The Appalachian Trail is the world's longest continuous hiking trail that is maintained and marked. It spans much of the length of the Appalachian mountain chain, Blue Ridge Mountains, covering approximately 77 miles from its beginning at Springer Mountain to Bly Gap at the North Carolina border.
Benton MacKaye, a Massachusetts forester and philosopher, conceived the idea of the Appalachian Trail in 1921. He envisioned it as a means of reinvigorating the nation's pioneer spirit and as a refuge, both physical and mental, against the encroaching urbanization and modernization of twentieth-century American life. A conference convened by MacKaye in Washington, D.C., in 1922 spurred efforts by interested parties in several states along the proposed route. The first section of the trail was constructed in New York State later that year. Initial plans called for Lookout Mountain, which straddles Georgia and Tennessee at Chattanooga, to be the trail's southern terminus.
Progress on the project remained sporadic until 1925, when a permanent Appalachian Trail Conference (later Appalachian Trail Conservancy) was established. Construction of the trail in New England and Pennsylvania proceeded more rapidly than it did in the South. Only in 1930 did the Georgia Appalachian Trail Club begin work on the trail's southernmost section. By then, revised plans had moved the trail's route eastward, and its southern terminus was officially established on Mt. Oglethorpe, near Amicalola Falls. (In 1958, because of encroaching development in that area, the terminus was moved twenty miles north to Springer Mountain.) Construction of the trail in Georgia was carried out by Trail Club members, the U.S. Forest Service, various local hiking groups, and after 1933, Civilian Conservation Corps (CCC) workers. The trail's completion date is usually considered to have been 1937, when a final section was opened in Maine, near its northern terminus of Mt. Katahdin.
Access to the trail on Springer Mountain can be gained from several trailheads. The most commonly used is an eight-mile connector from Amicalola Falls State Park. Gilmer County and generally follows the southern boundary of Union County and the southern and eastern border of Towns County. For its entire length in Georgia, it cuts through the Chattahoochee National Forest; Georgia is one of only three states in which the trail lies entirely within federally protected forestland. The U.S. Forest Service works with the Appalachian Trail Conference and the Georgia Appalachian Trail Club to maintain the trail and protect the wilderness areas through which it passes.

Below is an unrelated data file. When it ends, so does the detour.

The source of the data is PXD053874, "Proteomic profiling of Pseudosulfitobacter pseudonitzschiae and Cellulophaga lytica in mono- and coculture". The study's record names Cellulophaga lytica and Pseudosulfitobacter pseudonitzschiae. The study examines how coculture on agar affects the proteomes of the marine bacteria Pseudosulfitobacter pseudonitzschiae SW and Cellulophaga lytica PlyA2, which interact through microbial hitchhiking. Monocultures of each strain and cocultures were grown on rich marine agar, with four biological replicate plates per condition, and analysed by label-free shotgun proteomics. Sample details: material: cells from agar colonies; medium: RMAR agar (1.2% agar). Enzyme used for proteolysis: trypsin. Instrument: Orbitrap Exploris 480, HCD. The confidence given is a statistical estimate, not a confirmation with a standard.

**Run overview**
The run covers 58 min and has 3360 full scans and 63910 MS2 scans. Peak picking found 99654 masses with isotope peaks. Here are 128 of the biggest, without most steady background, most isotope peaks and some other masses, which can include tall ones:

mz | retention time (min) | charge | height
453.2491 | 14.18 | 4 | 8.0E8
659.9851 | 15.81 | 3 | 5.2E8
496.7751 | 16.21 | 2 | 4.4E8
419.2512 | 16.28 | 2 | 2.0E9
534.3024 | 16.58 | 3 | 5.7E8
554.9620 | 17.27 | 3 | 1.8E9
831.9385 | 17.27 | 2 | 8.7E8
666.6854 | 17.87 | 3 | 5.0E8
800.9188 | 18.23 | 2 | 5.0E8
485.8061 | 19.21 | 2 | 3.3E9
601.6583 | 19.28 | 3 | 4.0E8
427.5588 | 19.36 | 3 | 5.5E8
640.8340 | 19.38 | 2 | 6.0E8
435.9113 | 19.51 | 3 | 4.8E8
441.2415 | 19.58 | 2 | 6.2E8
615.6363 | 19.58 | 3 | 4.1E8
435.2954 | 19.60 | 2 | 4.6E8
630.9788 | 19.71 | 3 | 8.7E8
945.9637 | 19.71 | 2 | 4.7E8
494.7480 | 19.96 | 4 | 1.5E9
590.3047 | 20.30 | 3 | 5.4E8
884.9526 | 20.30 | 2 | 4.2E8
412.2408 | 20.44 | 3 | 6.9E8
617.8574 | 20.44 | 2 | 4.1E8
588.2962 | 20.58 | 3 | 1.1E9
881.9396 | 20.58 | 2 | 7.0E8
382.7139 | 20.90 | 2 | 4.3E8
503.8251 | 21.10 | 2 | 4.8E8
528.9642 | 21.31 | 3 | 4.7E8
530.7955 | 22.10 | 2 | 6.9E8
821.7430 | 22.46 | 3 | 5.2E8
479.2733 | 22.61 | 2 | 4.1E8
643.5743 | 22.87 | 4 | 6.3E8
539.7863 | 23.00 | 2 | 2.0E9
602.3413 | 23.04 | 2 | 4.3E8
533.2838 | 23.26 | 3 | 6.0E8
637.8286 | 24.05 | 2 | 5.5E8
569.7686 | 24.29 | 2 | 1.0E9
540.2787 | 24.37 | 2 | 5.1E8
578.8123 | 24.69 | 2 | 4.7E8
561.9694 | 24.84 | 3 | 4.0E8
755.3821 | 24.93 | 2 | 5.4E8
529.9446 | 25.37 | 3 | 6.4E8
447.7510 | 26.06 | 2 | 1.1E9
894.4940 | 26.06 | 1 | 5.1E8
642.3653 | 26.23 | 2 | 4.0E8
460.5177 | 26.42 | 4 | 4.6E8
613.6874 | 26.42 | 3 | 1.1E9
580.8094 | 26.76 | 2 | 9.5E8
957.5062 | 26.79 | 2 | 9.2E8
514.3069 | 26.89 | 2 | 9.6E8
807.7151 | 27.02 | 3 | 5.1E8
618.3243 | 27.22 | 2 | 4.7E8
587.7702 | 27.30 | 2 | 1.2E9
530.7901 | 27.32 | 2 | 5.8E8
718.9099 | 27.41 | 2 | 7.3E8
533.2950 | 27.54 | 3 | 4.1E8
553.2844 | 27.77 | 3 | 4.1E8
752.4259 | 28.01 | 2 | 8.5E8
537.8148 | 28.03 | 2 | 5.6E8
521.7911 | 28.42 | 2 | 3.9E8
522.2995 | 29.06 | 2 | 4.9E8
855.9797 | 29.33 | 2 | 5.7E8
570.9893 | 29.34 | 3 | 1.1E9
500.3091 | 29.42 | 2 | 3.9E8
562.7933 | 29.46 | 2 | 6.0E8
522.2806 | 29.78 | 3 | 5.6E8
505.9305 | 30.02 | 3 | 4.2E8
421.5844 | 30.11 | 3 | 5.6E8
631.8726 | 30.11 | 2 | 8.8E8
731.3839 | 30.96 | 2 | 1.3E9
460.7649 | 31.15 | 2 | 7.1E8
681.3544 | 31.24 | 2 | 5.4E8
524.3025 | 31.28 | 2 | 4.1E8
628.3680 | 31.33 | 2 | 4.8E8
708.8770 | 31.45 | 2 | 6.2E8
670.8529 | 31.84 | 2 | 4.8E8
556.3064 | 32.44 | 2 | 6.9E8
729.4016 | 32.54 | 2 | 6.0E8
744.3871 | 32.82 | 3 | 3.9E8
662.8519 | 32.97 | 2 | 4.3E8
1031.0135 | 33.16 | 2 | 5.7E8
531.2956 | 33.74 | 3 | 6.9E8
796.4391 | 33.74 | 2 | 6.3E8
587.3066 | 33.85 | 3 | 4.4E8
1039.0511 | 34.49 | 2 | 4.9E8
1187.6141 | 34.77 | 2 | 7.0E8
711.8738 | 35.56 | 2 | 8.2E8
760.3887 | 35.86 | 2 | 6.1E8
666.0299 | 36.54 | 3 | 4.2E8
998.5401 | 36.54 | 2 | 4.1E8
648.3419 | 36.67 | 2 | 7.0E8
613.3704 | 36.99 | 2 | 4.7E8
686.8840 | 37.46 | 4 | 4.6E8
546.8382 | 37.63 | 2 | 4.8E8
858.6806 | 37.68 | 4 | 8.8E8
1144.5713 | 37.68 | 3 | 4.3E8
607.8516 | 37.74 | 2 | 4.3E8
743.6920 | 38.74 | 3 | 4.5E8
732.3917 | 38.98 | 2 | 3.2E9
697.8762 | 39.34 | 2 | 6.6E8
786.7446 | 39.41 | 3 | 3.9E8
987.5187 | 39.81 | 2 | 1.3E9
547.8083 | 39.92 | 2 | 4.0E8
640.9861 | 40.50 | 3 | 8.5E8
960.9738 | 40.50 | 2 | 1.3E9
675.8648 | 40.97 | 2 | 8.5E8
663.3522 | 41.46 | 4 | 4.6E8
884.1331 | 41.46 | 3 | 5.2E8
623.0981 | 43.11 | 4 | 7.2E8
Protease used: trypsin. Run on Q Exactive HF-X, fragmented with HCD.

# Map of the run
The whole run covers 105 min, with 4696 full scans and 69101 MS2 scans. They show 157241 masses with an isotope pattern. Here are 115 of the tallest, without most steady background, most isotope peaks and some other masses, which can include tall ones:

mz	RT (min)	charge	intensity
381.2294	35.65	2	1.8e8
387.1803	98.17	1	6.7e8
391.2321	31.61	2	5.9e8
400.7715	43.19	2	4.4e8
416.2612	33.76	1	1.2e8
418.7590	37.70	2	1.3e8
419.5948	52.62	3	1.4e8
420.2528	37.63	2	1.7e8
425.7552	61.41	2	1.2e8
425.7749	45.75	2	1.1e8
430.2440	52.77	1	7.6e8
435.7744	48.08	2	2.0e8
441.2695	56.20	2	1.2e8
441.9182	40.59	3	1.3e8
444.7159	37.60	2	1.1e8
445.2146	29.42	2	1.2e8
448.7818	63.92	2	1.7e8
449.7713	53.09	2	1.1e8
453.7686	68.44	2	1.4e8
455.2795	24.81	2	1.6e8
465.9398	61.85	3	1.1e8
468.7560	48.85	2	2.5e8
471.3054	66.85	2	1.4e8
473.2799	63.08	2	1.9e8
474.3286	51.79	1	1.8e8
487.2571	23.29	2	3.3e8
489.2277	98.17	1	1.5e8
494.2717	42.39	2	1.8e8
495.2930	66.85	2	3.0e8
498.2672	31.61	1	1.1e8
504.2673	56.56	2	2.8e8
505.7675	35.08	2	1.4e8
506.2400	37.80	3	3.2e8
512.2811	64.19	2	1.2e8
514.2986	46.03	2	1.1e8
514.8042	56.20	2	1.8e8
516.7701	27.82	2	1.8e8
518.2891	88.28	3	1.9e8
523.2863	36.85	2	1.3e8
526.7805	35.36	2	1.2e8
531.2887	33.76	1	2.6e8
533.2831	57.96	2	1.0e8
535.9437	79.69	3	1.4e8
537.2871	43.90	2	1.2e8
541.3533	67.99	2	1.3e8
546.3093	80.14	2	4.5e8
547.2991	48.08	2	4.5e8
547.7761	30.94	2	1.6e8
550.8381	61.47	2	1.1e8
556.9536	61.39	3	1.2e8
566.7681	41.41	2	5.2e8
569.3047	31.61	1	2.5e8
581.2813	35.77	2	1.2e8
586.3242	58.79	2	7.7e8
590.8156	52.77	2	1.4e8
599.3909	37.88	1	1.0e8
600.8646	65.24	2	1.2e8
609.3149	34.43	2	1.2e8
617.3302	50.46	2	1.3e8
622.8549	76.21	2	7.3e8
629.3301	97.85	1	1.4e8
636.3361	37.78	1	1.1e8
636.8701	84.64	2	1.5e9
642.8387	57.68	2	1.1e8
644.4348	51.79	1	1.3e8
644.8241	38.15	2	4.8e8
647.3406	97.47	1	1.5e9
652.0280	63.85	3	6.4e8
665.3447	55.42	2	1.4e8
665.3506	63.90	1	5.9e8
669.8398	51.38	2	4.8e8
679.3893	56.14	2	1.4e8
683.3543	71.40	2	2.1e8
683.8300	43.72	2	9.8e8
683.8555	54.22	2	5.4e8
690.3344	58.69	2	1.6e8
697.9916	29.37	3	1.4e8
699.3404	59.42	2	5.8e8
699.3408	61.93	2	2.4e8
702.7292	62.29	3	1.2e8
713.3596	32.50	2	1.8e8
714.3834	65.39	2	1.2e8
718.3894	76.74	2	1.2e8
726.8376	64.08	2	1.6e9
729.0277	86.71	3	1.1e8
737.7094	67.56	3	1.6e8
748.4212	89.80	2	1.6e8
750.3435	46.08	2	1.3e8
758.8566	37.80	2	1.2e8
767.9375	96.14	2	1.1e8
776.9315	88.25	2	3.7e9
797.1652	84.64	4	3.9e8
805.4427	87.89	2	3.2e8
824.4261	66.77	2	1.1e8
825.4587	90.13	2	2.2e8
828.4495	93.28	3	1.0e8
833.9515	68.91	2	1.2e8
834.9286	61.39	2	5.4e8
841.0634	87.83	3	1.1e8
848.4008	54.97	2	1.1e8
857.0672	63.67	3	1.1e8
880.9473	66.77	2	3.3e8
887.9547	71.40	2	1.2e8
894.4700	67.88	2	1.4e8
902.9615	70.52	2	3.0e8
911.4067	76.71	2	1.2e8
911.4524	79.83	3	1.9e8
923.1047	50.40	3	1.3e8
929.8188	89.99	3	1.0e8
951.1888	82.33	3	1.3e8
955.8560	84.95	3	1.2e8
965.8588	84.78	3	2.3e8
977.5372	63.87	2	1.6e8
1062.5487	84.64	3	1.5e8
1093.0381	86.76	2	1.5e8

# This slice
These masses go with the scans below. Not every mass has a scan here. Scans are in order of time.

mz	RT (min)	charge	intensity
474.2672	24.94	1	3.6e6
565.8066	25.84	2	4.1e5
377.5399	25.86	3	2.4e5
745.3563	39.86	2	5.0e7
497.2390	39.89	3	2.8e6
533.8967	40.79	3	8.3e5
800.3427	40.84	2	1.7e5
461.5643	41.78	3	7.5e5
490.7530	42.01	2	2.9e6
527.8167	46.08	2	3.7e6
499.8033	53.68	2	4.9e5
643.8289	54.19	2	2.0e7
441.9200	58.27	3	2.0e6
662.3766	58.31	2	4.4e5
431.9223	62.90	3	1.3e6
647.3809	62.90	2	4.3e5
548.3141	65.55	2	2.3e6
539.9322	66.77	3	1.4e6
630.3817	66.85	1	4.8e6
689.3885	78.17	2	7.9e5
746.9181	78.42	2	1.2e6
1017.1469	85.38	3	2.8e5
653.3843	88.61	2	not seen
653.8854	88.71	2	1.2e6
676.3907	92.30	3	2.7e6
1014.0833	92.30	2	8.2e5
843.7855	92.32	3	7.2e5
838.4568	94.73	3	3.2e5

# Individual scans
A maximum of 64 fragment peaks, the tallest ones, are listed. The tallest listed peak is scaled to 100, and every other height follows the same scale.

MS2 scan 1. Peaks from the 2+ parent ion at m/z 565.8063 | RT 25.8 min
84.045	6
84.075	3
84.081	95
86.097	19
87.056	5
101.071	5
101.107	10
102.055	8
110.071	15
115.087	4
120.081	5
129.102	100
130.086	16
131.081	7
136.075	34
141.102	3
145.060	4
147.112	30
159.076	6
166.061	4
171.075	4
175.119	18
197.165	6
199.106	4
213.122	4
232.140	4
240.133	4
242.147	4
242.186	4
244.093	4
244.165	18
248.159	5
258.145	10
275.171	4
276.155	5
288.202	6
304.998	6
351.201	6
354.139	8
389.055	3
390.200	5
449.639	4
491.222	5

Altitudes along the Georgia section of the trail range from 2,500 feet to over 4,400 feet; its highest points are Blood Mountain (4,458 ft.) and Tray Mountain (4,430 ft.). Several other trails and at least five highways intersect the Appalachian Trail along its Georgia route, providing other, often easier, points of access. Eleven shelters are spaced from six to eight miles apart along the trail. Most are primitive, three-sided, open-front structures or lean-tos that can accommodate four to six hikers overnight. The oldest shelter, on Blood Mountain, is also the most substantial—a fully enclosed two-room stone cabin built by the CCC in 1937. Fewer than 10 percent of the trail's users hike its entire length or attempt to. Most who do begin in Georgia and move northward.
In addition to a number of guides to the Appalachian Trail, several travelers' accounts offer more anecdotal or descriptive information on the Georgia section of the trail. These range from Elmer C. Adams's Walking in the Clouds (1939), the first account by a hiker who finished the entire length of the trail, to Bill Bryson's A Walk in the Woods (1998), a humorous commentary on his aborted attempt to do the same in 1996. Bryson and a companion began their trek at Springer Mountain and gave up their quest just after moving through the Great Smokies in North Carolina. Thus much of their experience on the trail focuses on the Georgia section, and many readers are said to have found his condescending depictions of the people and the region offensive.